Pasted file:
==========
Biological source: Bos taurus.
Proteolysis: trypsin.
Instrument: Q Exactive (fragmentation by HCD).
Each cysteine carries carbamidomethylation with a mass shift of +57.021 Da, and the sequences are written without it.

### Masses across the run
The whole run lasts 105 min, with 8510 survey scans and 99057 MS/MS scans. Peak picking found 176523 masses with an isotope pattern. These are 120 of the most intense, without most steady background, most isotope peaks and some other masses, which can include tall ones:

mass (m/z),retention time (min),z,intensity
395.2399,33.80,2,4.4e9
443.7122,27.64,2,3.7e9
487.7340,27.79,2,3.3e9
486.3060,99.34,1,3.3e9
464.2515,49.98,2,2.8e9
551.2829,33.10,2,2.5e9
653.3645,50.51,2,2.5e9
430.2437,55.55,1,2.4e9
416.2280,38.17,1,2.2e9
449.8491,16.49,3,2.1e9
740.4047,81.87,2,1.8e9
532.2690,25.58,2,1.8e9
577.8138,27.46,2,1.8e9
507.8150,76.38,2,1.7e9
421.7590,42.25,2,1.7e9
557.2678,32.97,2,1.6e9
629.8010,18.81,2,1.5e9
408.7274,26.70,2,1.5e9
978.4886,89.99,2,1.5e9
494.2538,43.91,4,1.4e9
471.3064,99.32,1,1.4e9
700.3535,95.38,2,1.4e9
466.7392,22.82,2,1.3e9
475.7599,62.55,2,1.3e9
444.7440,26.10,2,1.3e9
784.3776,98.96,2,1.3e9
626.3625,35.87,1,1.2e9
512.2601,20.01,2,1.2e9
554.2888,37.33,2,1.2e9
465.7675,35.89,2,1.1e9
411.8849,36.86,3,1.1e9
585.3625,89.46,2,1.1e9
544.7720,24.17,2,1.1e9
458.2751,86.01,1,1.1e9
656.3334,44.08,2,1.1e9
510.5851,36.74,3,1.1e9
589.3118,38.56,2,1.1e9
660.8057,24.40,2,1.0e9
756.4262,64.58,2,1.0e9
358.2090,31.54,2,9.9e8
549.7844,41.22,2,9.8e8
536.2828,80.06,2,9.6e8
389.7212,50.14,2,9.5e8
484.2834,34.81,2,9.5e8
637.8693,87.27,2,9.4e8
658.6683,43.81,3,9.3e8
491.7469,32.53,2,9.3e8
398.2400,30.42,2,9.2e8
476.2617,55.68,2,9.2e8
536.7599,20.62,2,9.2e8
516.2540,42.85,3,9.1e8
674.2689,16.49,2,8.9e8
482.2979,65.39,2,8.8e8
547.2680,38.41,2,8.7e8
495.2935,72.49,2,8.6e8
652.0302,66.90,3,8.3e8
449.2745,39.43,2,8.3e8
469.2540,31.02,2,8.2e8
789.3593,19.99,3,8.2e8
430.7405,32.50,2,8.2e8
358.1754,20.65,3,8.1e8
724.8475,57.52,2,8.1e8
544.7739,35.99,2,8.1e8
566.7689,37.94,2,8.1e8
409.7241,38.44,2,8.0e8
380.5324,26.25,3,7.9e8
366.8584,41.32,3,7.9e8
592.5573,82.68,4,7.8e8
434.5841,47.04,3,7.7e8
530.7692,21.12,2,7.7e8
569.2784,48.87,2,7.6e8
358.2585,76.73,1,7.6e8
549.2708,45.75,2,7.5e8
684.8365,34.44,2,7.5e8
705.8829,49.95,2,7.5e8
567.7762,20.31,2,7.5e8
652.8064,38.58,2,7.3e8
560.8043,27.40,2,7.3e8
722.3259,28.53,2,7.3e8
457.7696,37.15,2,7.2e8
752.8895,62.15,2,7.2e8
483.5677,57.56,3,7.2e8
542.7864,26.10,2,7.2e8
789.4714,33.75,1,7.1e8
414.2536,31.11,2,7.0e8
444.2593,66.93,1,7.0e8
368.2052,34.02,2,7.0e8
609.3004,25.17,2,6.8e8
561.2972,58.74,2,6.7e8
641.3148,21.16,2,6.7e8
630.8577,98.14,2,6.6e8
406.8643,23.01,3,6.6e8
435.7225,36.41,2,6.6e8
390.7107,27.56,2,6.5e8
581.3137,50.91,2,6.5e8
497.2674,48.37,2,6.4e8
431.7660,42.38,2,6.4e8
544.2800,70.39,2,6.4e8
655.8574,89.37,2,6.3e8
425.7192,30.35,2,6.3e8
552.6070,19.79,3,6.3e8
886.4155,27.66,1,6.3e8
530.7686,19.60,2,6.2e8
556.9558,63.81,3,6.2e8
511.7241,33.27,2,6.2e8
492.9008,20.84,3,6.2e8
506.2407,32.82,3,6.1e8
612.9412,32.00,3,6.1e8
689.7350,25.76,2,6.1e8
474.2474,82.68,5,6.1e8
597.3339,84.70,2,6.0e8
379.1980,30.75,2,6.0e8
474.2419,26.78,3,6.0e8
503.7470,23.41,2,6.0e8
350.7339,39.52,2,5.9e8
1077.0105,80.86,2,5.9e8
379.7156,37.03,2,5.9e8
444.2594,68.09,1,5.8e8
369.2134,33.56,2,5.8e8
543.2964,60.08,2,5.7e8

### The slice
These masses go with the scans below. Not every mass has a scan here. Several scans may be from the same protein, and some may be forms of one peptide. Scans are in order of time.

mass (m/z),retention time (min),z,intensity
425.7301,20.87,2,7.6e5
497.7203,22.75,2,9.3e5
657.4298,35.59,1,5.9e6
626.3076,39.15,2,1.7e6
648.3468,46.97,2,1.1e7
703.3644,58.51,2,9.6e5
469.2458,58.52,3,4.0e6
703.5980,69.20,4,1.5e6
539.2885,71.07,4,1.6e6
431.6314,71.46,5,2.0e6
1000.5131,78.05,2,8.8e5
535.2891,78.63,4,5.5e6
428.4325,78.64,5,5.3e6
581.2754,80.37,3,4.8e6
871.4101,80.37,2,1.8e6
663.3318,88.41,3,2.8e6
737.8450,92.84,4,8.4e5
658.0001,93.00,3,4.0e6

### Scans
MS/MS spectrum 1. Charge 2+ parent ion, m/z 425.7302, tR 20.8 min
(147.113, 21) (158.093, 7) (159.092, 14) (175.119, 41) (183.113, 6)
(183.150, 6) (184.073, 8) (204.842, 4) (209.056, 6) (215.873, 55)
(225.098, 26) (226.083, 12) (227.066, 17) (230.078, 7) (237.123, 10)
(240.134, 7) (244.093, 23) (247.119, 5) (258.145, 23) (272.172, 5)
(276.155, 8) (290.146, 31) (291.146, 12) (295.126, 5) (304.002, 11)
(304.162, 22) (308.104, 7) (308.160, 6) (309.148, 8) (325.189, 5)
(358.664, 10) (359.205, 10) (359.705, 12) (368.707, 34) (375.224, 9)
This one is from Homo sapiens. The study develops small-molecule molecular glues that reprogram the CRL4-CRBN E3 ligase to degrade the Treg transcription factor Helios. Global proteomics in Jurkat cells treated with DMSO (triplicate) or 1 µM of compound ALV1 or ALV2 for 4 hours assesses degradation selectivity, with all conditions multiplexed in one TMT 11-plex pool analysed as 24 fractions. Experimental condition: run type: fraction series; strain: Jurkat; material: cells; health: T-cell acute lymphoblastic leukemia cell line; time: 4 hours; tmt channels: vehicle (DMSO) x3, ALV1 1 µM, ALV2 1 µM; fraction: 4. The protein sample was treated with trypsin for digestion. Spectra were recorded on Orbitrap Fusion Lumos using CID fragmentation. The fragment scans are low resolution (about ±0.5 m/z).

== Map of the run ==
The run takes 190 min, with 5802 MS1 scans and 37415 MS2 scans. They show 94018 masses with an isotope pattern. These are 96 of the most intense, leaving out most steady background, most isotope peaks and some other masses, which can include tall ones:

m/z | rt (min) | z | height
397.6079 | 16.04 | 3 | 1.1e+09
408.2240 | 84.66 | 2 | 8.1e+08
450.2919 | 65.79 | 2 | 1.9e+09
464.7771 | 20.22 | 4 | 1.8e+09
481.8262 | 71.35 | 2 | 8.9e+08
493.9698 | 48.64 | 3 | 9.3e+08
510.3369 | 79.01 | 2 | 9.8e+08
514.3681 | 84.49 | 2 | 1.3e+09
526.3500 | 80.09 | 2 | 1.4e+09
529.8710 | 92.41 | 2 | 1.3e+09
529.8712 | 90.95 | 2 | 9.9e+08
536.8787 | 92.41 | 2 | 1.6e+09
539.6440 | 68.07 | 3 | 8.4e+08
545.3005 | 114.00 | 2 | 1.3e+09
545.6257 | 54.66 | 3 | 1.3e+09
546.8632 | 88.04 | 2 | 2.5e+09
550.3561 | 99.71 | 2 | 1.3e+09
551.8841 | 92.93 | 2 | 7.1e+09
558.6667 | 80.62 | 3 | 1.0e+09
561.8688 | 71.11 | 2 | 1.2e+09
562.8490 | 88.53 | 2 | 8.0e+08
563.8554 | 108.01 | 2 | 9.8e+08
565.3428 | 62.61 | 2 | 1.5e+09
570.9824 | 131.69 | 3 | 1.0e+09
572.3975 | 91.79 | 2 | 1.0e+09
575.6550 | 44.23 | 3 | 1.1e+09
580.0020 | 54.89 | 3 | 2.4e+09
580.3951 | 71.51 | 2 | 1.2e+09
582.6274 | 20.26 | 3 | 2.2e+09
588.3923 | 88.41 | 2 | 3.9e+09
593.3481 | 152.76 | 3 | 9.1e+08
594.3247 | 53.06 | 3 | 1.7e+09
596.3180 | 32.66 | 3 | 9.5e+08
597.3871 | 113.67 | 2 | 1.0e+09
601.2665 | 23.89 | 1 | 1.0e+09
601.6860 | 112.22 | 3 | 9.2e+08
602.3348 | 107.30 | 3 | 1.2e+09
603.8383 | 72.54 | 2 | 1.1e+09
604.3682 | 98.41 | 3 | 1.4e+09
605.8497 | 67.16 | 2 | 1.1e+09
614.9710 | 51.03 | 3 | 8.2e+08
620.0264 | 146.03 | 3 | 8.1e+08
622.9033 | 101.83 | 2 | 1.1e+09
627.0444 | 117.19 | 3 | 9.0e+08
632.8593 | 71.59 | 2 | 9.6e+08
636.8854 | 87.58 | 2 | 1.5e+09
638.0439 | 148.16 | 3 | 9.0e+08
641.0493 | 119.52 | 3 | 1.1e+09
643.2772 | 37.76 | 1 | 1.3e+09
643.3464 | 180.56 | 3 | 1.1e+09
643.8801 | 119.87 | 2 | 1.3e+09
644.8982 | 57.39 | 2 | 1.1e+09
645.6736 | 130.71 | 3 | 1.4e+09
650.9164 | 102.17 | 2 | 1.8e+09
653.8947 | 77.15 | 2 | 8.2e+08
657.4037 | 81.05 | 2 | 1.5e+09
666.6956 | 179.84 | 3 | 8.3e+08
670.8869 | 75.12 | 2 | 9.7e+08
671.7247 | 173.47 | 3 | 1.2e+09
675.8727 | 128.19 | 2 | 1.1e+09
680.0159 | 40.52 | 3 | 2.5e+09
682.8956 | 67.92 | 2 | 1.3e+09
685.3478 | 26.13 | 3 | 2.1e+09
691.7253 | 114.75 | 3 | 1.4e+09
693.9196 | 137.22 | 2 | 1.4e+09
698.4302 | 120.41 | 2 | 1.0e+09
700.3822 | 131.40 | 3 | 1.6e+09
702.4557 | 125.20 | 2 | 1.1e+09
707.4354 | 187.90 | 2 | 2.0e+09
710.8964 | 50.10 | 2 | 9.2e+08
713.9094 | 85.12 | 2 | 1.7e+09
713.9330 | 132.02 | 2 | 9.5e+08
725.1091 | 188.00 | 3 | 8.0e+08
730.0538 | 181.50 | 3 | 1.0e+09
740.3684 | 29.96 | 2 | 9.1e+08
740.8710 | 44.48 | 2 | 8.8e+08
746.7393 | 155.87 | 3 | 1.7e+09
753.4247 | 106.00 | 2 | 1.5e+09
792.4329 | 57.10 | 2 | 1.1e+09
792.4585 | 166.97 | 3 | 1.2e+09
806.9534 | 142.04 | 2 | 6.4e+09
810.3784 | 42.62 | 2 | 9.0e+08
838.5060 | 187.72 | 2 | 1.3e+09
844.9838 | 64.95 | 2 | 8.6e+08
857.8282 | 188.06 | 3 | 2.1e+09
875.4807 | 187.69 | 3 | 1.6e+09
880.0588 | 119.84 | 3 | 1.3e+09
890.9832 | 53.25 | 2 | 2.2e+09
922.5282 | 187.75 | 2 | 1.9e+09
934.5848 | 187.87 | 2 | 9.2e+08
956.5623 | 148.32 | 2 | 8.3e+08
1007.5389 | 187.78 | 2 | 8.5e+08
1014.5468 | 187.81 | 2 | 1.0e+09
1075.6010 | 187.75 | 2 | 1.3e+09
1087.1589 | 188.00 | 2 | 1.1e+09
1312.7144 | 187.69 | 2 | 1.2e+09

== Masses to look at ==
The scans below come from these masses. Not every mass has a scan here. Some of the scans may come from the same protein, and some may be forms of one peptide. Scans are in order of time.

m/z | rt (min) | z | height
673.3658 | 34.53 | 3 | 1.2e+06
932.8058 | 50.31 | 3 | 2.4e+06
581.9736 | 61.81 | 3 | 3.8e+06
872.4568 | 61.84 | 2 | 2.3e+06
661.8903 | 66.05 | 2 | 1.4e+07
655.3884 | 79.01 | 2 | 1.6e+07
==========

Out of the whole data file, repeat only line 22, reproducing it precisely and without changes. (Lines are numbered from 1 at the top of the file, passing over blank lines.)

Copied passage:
421.7590,42.25,2,1.7e9